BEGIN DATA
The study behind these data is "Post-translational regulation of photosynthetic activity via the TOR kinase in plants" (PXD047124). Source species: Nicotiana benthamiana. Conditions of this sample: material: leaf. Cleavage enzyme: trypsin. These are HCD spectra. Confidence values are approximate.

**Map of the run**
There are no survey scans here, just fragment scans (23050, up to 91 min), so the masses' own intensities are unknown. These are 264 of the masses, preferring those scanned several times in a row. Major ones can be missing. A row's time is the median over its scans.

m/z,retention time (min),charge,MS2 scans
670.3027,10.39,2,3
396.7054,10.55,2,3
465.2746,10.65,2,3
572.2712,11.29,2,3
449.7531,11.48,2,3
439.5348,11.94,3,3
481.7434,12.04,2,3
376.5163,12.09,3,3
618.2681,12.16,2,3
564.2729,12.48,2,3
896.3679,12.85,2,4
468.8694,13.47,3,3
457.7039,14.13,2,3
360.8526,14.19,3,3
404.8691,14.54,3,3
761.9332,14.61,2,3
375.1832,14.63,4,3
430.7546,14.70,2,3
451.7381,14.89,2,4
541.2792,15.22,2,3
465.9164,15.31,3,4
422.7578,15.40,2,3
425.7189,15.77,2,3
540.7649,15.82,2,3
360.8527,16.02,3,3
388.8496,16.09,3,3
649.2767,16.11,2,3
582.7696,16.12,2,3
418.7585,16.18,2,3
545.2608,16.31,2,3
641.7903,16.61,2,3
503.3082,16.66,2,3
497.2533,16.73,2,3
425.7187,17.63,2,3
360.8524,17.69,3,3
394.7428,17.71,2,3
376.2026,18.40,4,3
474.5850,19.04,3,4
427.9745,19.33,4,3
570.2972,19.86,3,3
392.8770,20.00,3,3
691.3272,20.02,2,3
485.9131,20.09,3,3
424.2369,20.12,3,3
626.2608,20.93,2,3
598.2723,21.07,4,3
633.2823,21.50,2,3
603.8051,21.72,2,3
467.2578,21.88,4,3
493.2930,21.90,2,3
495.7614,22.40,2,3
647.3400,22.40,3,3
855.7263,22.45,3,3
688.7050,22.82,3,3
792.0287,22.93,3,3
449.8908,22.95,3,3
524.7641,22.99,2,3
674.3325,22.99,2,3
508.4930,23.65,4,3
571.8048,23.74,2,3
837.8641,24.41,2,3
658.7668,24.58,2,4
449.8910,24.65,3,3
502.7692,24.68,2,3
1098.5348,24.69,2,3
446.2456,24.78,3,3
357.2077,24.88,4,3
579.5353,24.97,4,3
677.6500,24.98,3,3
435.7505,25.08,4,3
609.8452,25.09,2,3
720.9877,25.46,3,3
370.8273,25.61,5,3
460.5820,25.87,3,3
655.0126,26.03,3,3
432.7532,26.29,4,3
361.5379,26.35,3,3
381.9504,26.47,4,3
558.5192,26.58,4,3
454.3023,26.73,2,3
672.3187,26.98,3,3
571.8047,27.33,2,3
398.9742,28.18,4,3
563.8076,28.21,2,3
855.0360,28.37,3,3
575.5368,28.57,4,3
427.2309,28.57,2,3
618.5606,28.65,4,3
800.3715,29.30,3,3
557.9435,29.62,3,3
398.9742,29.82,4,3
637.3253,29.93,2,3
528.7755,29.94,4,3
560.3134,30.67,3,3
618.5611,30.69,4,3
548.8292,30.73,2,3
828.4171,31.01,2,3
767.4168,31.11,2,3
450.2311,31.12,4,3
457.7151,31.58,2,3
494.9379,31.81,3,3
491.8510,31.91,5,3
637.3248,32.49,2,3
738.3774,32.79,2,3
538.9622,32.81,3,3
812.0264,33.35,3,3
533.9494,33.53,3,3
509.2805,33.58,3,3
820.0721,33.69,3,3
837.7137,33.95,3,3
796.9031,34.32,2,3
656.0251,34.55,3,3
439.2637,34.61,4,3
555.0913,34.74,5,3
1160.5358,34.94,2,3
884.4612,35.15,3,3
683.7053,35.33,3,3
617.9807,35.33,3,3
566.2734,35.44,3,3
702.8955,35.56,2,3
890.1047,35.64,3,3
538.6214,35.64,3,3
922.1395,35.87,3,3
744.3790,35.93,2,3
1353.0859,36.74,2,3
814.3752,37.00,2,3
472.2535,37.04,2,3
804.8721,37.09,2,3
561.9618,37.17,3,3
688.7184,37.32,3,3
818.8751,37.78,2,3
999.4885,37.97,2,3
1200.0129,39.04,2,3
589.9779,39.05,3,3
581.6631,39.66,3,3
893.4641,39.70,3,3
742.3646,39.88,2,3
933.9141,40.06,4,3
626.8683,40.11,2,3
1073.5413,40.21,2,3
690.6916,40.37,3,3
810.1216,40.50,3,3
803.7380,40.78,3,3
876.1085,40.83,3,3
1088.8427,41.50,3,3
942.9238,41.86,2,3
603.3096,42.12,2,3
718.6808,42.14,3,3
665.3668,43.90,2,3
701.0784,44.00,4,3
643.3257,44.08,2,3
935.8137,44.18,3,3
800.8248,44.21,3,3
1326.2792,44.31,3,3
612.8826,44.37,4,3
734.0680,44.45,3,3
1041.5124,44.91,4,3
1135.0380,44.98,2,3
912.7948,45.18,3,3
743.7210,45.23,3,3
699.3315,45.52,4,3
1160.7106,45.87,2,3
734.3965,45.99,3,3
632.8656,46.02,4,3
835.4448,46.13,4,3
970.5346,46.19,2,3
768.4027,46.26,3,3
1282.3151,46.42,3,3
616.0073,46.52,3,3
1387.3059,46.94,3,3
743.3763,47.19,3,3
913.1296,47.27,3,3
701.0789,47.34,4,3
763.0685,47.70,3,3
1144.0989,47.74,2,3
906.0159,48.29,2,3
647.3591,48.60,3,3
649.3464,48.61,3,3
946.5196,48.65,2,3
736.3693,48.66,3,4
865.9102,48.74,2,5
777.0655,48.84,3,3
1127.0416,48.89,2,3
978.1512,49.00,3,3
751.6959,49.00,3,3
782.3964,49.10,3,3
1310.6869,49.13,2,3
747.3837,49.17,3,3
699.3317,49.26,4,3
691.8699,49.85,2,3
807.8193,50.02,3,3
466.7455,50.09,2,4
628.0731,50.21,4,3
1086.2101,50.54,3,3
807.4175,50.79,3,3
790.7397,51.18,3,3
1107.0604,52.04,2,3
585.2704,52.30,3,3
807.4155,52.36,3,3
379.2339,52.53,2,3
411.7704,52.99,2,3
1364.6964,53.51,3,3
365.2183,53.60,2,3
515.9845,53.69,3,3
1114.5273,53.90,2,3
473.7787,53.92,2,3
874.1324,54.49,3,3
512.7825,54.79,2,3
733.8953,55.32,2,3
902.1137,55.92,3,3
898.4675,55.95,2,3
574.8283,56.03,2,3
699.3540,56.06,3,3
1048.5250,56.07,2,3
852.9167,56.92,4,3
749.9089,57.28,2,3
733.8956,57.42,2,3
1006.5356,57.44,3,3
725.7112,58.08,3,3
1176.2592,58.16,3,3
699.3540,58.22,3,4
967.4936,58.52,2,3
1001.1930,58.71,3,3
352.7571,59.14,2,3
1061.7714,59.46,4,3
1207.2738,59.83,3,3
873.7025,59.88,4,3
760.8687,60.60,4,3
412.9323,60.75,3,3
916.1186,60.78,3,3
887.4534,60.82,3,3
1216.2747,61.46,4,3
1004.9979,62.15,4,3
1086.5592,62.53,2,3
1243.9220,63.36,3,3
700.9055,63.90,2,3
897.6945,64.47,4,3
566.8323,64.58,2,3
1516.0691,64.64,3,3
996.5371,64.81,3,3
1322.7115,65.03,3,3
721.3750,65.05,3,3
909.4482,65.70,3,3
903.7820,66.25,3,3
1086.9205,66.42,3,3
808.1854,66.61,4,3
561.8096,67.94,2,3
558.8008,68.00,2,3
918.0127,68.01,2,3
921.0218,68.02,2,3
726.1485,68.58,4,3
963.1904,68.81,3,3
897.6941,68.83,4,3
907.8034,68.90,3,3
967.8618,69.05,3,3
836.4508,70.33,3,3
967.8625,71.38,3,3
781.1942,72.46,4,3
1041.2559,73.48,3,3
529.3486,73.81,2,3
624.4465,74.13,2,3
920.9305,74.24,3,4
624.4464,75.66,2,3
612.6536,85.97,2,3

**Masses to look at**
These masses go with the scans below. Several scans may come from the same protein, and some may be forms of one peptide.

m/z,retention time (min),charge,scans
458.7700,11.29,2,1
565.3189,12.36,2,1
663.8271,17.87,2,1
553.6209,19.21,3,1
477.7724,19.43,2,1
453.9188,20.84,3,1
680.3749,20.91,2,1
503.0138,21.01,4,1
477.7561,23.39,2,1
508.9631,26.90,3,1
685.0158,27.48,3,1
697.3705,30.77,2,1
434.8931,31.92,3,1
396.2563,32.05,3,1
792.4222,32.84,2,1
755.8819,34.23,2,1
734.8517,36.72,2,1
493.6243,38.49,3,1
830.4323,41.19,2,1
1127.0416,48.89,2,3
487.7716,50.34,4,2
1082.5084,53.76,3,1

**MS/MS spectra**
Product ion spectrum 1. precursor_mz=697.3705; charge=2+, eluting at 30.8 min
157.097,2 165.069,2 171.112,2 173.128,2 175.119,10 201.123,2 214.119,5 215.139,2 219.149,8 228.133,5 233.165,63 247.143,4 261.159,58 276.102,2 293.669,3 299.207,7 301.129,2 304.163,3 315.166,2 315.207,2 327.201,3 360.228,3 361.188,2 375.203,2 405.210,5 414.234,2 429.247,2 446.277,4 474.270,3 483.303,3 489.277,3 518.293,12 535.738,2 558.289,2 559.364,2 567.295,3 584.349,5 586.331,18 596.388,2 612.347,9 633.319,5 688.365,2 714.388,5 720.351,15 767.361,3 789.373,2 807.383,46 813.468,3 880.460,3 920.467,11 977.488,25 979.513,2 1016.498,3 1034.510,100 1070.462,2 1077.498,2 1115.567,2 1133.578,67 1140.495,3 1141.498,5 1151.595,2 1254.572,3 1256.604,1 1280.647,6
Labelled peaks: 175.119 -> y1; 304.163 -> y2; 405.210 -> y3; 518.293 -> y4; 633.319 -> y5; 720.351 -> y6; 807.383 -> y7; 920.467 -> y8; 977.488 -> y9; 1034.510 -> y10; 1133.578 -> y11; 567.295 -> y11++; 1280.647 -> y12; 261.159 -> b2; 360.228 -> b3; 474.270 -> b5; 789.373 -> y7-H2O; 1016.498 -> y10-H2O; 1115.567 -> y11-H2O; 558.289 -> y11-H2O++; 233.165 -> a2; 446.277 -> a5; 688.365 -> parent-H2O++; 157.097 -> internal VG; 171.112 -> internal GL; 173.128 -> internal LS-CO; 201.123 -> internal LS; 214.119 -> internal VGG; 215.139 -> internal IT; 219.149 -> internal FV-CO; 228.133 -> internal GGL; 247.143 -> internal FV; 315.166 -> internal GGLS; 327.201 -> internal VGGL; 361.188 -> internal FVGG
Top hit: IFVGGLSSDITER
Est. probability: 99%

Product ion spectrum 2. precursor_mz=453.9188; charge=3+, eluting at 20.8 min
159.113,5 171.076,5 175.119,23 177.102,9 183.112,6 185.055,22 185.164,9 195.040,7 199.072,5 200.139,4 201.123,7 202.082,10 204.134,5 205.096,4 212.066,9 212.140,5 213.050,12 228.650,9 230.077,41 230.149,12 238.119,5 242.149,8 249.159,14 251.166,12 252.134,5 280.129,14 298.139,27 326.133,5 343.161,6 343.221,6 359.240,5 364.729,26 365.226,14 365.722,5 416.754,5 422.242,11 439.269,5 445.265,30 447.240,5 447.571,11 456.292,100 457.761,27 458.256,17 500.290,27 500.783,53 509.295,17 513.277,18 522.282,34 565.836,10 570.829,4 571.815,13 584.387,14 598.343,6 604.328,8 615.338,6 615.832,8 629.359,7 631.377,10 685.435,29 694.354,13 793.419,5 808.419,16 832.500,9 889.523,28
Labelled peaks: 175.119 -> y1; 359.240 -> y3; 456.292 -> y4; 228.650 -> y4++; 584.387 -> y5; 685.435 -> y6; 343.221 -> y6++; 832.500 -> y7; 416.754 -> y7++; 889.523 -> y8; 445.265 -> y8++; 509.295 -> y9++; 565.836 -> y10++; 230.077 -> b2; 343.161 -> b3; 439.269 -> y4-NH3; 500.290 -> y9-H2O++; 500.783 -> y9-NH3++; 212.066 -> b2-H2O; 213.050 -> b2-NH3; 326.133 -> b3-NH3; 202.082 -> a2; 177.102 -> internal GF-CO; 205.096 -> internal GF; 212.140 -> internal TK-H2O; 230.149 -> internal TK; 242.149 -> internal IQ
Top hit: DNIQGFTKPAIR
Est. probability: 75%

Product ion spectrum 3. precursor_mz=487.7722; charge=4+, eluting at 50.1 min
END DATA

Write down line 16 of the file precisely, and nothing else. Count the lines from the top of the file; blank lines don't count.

468.8694,13.47,3,3